Tranos investor can raise 20 times - why not sell? He did not want to hand them over, but rather summoned their defense. Here, take them, he seems to say. p>
It was just one of many theatrical moments Eisenman gave on a short day of martyrdom in San Jose, California. Eisenman invested about $1.2 million in the start-up, and by the time the company got into trouble in 2018, its money was gone. But as the court heard, Eisenman had plenty of monetary opportunities. His first opportunity came in 2010. When Holmes offered to pay him at least five times his initial capital to buy back his shares. In 2015, he had two more opportunities: Eisenman spoke to people at SharesPost, a private equity market, who said he might sell for $14.75, which would fetch him at least $20 million. Also in 2015, he was approached by Chris Boyce, son of Tranos' attorney and CEO David Boyce, who offered to pay $15 per share. In an interrogation, Holmes' attorney, Kevin Downey, asked Eisenman how much he could earn if he sold. Eisenman politely declined the question. "How are they related?" Asked.Ad
In a redirect, Jon Bostick, an associate attorney in the US Attorney's Office, asked Eisenman what he understood about the value of his stock today. "That's not an understanding, it's a conclusion. Eisenman said it was worth it. Why didn't he do it?
In search of information
Eisenman claimed that he could not make an informed decision and did not receive enough information from Holmes, CEO of Ramesh “Sunny.” Everyone else who belongs to Tranos seems part of the feeling that after the initial investment, Eisenman said he had personally received updates from Holmes for several years, but then stopped.
When he stopped About receiving personal updates, Eisenman became concerned and raised executives and the president with requests for more details. He was teasing us.” (As an eyewitness, Eisenman said it was a “complete misrepresentation.”) Joe L. Gordon knew a wealthy Tennessee politician. donor. p>
Continue Reading Wealthy Families, encouraged by Kissinger's attorneys, have spent more than $400 million on the Tranos Downey Program. "I agree it's a kettle," Eisenman said. "Everyone signs it." He added that it "contradicted everything I understood at this point in time" and that he felt he had no choice but to sign it. "The arms company did not sell you a weapon and did not force you to invest, right?" Downey asked. p> Advertising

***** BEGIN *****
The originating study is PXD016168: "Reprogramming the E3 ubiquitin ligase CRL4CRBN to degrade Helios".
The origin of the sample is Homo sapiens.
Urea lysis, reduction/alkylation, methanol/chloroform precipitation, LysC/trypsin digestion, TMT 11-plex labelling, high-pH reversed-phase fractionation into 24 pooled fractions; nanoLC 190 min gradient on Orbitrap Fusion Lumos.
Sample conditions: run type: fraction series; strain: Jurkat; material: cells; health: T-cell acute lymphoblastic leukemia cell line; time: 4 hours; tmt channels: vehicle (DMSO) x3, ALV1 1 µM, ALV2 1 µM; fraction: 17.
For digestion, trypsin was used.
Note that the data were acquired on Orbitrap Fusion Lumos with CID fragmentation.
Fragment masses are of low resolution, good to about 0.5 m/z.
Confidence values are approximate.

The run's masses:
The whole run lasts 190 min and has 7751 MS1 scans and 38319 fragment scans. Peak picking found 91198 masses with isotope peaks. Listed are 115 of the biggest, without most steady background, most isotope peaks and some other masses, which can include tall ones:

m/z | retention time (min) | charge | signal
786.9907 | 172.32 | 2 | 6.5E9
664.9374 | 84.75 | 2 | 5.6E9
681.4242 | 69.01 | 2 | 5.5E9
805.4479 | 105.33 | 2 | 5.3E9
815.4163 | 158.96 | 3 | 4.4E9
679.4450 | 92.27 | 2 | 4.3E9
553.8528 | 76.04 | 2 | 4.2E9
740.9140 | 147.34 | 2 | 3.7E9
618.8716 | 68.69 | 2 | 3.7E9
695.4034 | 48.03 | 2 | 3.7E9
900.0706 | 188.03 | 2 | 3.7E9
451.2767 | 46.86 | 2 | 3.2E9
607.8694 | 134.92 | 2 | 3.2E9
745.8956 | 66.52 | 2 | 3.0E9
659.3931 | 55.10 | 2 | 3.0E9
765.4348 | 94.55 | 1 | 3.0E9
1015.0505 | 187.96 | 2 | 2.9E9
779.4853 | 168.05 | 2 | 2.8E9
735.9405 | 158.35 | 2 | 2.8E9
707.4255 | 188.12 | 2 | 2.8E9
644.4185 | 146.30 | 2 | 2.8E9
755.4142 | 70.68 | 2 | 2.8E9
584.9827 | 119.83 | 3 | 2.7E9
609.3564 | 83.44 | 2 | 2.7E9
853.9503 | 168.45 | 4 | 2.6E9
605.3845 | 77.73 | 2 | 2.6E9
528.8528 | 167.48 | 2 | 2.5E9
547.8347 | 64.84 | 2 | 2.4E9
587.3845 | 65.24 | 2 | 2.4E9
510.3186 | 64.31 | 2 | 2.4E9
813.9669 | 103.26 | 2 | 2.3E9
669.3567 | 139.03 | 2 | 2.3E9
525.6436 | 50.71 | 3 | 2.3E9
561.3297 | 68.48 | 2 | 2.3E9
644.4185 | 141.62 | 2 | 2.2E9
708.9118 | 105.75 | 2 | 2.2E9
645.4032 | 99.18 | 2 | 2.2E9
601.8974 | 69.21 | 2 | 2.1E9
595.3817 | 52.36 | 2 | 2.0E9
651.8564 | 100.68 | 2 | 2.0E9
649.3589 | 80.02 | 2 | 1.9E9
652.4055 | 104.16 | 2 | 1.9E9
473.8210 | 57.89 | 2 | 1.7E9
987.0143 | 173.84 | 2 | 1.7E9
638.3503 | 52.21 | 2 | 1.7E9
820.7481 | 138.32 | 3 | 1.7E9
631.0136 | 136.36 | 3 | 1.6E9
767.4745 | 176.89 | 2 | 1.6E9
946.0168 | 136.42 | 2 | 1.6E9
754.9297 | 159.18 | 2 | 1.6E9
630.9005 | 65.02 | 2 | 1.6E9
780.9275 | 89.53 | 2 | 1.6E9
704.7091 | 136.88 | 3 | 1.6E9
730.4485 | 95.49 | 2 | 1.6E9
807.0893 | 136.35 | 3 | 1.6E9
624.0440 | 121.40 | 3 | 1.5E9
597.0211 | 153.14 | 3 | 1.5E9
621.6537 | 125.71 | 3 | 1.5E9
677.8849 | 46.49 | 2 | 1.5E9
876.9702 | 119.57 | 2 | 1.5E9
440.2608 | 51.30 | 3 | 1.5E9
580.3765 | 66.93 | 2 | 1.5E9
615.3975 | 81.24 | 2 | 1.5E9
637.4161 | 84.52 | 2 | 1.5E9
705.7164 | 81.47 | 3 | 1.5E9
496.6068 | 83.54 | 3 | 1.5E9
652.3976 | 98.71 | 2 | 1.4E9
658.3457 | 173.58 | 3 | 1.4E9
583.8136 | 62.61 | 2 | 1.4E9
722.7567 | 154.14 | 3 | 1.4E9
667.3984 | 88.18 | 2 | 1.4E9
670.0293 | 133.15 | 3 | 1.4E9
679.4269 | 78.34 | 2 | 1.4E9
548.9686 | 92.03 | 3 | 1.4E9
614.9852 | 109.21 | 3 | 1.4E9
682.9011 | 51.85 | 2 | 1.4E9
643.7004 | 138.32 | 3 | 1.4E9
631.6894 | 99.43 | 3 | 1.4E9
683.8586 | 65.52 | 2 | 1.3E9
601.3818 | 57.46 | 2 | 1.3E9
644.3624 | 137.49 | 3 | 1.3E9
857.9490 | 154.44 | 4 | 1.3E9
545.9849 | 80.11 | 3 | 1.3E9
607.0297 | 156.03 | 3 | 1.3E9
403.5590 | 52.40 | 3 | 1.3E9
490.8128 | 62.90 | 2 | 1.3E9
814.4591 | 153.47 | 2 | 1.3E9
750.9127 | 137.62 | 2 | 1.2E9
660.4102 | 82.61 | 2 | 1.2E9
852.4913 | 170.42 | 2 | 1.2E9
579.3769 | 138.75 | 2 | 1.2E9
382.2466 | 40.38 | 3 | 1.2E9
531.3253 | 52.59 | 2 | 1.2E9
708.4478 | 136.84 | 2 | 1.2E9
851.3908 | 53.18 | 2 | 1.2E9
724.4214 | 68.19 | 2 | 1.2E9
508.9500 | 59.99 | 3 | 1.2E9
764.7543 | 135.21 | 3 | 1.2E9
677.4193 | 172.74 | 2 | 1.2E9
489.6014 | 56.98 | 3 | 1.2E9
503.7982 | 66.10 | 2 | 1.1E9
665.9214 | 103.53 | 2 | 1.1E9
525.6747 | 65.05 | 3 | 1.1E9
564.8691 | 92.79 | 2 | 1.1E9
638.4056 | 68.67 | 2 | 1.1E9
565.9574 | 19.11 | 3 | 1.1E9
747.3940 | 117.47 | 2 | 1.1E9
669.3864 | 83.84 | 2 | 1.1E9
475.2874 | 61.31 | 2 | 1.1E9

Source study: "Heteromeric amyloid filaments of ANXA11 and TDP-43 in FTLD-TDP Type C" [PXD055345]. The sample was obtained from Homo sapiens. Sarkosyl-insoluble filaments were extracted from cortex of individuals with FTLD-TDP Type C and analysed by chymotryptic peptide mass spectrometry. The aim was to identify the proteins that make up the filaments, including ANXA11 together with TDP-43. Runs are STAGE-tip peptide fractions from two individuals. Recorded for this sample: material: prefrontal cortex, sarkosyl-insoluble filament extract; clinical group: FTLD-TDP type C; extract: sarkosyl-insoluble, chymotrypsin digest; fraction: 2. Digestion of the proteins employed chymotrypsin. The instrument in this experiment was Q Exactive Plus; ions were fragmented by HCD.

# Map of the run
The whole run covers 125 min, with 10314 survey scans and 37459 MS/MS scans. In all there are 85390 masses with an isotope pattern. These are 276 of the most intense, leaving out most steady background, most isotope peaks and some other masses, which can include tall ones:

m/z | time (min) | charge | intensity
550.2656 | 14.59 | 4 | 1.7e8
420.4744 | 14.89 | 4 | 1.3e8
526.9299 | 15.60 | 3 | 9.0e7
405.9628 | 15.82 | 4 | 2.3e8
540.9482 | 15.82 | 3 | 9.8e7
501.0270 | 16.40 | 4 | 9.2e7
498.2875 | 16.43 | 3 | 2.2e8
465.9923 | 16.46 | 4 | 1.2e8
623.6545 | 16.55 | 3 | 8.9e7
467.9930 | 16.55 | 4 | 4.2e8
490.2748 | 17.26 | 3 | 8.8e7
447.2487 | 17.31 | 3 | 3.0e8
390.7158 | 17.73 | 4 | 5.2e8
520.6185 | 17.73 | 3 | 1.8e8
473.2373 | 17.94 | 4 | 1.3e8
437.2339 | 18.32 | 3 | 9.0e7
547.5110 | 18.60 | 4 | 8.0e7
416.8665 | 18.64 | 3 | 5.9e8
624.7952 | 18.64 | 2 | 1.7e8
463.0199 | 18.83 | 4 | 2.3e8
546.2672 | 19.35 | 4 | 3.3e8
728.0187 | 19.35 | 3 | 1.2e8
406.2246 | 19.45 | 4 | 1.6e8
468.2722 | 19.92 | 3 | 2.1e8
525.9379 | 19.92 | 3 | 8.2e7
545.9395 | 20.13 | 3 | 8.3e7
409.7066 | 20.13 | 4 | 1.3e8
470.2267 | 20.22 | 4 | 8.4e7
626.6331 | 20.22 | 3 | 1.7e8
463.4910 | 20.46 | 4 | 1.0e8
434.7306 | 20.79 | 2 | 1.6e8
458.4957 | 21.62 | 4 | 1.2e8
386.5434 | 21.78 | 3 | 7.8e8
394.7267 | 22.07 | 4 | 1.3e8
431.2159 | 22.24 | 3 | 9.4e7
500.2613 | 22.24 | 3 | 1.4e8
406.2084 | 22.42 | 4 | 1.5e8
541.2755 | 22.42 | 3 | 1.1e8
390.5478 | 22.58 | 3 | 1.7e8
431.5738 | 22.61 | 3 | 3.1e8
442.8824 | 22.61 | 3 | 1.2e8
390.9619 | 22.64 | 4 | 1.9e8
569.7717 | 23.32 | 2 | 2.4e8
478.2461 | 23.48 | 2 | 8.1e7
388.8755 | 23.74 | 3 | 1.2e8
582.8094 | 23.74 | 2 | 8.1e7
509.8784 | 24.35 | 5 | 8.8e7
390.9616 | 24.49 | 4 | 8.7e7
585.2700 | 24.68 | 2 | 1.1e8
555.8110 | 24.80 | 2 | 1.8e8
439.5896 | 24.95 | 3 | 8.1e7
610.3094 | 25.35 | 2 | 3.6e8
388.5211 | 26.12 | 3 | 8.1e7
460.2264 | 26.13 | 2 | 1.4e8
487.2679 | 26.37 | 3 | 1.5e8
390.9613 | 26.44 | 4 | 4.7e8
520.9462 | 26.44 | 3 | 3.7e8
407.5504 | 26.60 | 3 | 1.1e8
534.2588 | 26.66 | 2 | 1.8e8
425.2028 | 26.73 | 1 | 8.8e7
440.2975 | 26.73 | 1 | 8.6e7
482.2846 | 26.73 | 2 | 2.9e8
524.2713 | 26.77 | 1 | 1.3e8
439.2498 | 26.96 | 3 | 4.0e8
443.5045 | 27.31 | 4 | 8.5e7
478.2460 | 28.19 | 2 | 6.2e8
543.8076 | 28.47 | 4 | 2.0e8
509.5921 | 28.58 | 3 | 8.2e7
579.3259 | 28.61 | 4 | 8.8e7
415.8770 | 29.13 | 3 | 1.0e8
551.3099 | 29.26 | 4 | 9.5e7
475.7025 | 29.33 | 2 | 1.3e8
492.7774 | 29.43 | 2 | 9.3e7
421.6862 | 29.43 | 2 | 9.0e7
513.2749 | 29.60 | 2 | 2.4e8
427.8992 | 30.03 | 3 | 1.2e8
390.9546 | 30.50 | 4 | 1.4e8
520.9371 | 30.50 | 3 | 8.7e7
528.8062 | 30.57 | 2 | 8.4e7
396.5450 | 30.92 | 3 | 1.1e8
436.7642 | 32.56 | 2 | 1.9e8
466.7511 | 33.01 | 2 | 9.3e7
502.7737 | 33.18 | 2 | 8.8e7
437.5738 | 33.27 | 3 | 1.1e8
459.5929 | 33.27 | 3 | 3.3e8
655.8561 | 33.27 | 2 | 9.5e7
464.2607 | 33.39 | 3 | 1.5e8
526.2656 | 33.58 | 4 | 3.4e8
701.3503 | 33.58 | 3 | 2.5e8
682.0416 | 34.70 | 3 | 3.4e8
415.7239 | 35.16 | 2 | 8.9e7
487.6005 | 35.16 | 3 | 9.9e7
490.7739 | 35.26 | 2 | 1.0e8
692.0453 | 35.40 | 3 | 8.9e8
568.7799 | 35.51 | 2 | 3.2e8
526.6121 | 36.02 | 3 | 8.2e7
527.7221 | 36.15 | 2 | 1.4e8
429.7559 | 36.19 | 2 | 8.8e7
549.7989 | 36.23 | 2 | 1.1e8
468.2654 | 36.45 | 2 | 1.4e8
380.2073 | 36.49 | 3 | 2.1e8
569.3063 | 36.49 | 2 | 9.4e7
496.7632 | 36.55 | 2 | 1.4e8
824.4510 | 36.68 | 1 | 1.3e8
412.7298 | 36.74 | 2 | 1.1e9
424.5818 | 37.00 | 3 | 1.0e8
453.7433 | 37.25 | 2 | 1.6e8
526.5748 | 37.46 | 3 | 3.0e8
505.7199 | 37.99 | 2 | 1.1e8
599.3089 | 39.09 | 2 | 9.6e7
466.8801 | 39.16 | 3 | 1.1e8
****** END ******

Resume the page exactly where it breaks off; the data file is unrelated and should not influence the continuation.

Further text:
"Sorry?" Eisenman said. "I dont understand the question." He eventually admitted that he thought the "highly speculative" part of the contract made no sense. p>
Eisenman's experimental conversations with defenders were the topic of the day. In another case, Judge Edward Davila asked him if he had heard Downey's question. "I heard it. But it's misleading, I'm sorry," Eisenman said. "Lawyers can ask questions and you'd be honored to answer them," Davila Eisenman reminded after recording one of the investor's comments from the record. Court ruling Over the long weekend at the end of Wednesday's hearing, Eisenman was free to return to his Texas home, provided he did not speak to anyone about the trial. But within 15 hours of leaving the courtroom, Eisenman emailed the attorney general regarding "action" on his testimony, telling him by phone that an AFBI agent had called him to drop it. However, the next day, Eisenman emailed them again (regarding travel arrangements, he said), and Bostick had to call and repeat. Defending these emails, along with his requests to Tranos executives, he's used to portraying the investor as a man who doesn't know when to lie about everything. p>
Why not sell? h2>
Eisenman never answered the question of why it wasn't sold in 2015, but "greed" is a possible reason. Eisenman said he felt his stock was "more than" the highest bid he had ever received. "We have no financial information to make a reasonable decision," he said of his decision not to sell to the court.
However, despite the lack of information, it is difficult to imagine anyone blaming him for the money when the amount doubled. But he did not, and as the old saying goes, "You fatten the pigs and slaughter the pigs." p>
Testy Texan tells how his stock in Theranos went from $20 million to zero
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